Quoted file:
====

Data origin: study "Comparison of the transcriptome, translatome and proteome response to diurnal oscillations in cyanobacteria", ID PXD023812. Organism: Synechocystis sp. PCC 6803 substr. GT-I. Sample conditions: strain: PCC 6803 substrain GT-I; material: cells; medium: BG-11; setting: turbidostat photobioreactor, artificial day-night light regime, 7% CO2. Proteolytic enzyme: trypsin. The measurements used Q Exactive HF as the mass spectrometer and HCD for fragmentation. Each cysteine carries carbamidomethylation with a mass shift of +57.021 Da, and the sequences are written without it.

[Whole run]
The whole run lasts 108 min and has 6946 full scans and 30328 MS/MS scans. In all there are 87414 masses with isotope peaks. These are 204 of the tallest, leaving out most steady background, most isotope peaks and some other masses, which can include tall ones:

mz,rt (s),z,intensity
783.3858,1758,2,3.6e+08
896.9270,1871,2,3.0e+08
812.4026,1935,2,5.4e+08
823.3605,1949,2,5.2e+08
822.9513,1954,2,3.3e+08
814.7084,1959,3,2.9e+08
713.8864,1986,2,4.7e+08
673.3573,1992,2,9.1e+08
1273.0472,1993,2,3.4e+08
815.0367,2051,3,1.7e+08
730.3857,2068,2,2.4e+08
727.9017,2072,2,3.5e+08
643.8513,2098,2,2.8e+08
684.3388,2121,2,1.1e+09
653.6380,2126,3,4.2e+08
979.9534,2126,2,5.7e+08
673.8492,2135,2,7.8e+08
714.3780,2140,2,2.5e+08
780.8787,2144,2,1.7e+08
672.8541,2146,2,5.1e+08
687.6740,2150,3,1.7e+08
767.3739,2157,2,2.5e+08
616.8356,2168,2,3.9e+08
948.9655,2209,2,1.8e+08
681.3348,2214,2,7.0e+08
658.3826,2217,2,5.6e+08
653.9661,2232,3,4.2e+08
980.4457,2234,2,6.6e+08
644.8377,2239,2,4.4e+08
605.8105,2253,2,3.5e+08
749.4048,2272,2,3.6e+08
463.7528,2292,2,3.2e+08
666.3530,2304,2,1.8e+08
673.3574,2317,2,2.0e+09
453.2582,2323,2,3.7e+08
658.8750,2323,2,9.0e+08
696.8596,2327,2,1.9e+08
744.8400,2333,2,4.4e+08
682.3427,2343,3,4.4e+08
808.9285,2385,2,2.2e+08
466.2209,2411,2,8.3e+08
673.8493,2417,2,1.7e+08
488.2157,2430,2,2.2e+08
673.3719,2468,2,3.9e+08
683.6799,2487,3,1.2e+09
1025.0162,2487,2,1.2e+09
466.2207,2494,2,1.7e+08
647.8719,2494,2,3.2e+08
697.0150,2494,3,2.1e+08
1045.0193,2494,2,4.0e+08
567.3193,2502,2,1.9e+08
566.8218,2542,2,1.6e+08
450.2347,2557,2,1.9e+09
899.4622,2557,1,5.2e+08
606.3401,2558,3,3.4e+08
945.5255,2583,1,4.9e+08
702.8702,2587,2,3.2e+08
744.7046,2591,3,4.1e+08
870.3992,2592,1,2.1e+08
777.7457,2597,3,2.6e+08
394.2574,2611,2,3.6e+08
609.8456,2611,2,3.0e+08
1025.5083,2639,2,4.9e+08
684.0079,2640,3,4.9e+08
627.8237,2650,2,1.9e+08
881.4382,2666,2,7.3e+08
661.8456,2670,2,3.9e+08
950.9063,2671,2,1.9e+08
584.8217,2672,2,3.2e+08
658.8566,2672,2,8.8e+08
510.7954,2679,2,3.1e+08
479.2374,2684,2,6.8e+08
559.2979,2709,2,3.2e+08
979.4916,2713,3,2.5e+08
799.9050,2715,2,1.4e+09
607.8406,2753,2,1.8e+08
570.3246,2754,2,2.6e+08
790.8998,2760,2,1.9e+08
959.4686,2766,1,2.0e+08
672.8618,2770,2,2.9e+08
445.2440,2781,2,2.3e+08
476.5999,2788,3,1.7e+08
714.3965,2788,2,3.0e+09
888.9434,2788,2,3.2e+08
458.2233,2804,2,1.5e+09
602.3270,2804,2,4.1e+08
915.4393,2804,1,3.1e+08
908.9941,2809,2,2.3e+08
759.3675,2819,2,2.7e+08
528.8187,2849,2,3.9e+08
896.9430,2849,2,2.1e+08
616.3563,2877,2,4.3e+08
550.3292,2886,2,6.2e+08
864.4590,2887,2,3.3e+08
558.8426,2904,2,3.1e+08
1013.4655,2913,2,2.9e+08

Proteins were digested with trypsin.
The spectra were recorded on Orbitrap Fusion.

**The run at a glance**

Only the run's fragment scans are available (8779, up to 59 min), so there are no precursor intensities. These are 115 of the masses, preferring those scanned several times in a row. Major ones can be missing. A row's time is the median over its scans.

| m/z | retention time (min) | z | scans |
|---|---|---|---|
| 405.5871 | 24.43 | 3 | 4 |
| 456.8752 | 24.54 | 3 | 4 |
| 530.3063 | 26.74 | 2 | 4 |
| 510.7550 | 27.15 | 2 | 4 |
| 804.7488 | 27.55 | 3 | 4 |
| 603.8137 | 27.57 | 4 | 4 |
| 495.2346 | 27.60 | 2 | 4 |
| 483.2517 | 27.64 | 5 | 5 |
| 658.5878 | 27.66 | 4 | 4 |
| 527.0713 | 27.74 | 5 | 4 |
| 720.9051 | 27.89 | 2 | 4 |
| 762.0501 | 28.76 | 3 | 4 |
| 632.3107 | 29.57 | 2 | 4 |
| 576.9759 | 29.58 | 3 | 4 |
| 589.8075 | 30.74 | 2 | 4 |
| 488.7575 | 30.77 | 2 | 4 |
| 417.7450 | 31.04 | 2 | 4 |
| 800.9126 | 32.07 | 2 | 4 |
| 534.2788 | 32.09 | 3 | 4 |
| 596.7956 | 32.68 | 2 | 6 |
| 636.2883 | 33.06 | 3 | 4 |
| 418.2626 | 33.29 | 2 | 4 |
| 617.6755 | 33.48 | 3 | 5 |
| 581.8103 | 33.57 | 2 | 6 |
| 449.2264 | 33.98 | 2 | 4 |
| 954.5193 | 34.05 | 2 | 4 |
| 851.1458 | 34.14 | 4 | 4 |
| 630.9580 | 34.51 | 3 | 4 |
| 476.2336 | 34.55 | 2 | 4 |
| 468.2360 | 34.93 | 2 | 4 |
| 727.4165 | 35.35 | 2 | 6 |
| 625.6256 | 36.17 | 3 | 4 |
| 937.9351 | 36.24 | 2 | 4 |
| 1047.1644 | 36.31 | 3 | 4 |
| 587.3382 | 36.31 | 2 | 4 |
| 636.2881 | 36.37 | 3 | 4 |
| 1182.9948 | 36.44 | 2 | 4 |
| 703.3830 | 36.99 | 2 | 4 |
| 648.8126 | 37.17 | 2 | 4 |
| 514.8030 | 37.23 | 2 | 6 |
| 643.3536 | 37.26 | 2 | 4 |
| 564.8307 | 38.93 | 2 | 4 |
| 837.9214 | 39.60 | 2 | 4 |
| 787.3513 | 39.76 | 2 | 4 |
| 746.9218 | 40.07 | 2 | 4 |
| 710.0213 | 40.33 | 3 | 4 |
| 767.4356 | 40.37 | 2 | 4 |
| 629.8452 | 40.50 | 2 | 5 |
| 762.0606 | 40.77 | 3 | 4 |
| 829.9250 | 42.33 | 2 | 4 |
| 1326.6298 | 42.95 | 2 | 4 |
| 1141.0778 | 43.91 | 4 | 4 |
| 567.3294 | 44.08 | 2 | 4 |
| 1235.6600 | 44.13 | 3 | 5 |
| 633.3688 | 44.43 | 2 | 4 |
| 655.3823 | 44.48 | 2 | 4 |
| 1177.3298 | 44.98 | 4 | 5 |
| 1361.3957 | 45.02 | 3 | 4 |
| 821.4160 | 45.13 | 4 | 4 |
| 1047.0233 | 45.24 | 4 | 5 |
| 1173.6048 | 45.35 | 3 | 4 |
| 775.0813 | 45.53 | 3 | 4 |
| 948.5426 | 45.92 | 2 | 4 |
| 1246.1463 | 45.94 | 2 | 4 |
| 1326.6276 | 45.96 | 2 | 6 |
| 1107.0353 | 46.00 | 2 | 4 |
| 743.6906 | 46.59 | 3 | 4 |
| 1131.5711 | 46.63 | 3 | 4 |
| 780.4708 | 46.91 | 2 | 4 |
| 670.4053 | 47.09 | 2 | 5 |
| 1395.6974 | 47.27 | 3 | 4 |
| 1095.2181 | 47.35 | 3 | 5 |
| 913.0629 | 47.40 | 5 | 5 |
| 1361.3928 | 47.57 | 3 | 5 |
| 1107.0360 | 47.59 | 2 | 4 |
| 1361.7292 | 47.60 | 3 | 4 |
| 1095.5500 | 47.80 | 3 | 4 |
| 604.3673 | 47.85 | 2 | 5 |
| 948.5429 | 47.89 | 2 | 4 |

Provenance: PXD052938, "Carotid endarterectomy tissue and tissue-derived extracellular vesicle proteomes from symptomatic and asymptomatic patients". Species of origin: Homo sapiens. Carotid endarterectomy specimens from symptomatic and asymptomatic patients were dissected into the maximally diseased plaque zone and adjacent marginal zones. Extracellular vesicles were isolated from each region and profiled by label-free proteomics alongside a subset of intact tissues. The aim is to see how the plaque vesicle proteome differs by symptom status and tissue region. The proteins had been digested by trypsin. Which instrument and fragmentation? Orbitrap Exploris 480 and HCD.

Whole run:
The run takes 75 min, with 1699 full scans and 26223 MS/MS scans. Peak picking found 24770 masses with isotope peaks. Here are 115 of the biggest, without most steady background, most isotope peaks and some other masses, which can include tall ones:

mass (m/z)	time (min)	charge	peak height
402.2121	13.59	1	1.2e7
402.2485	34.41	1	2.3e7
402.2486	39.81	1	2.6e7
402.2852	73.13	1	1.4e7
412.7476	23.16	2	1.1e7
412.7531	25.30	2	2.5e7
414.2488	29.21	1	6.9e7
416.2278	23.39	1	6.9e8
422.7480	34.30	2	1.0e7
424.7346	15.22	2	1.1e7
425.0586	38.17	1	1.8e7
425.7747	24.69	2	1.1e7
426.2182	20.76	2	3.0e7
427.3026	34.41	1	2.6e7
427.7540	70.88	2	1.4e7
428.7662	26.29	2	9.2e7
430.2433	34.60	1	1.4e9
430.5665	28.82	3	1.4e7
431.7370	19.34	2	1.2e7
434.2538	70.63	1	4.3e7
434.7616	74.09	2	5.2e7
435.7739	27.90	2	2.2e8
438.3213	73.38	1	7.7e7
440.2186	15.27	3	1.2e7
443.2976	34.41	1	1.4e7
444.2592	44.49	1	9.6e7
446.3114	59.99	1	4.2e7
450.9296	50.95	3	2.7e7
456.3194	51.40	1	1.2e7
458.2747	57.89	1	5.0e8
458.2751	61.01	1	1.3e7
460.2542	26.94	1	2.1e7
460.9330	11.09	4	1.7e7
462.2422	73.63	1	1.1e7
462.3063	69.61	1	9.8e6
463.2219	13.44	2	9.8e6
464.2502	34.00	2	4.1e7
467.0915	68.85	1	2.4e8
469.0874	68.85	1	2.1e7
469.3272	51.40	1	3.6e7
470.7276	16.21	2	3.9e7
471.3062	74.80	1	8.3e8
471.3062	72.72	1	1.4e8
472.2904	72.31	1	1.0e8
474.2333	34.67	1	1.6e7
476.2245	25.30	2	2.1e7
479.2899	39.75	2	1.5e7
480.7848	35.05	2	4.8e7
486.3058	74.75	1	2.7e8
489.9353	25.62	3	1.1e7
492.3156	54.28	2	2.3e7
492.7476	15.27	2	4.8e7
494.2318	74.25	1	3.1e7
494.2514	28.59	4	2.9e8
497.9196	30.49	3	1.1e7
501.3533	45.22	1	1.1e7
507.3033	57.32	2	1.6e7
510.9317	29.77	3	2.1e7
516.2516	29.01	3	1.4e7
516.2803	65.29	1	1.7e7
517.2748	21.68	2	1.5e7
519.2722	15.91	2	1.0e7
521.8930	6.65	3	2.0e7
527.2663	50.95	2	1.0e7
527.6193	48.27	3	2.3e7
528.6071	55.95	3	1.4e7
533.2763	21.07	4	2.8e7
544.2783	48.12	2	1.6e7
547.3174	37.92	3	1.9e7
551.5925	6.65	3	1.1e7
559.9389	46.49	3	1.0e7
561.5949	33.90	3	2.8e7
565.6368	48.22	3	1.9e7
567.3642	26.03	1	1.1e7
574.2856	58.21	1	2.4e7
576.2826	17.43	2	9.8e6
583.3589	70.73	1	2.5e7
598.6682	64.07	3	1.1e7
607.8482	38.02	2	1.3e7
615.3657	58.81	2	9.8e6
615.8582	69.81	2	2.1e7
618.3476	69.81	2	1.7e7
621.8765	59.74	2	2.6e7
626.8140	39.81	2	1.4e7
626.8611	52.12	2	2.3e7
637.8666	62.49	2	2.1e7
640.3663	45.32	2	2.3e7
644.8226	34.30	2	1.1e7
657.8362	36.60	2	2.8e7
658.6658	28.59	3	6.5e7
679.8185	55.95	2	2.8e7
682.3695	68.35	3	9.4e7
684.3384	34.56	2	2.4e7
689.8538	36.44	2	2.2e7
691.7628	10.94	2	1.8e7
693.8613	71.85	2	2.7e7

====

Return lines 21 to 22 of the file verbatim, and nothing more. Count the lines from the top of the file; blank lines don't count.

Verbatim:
673.8492,2135,2,7.8e+08
714.3780,2140,2,2.5e+08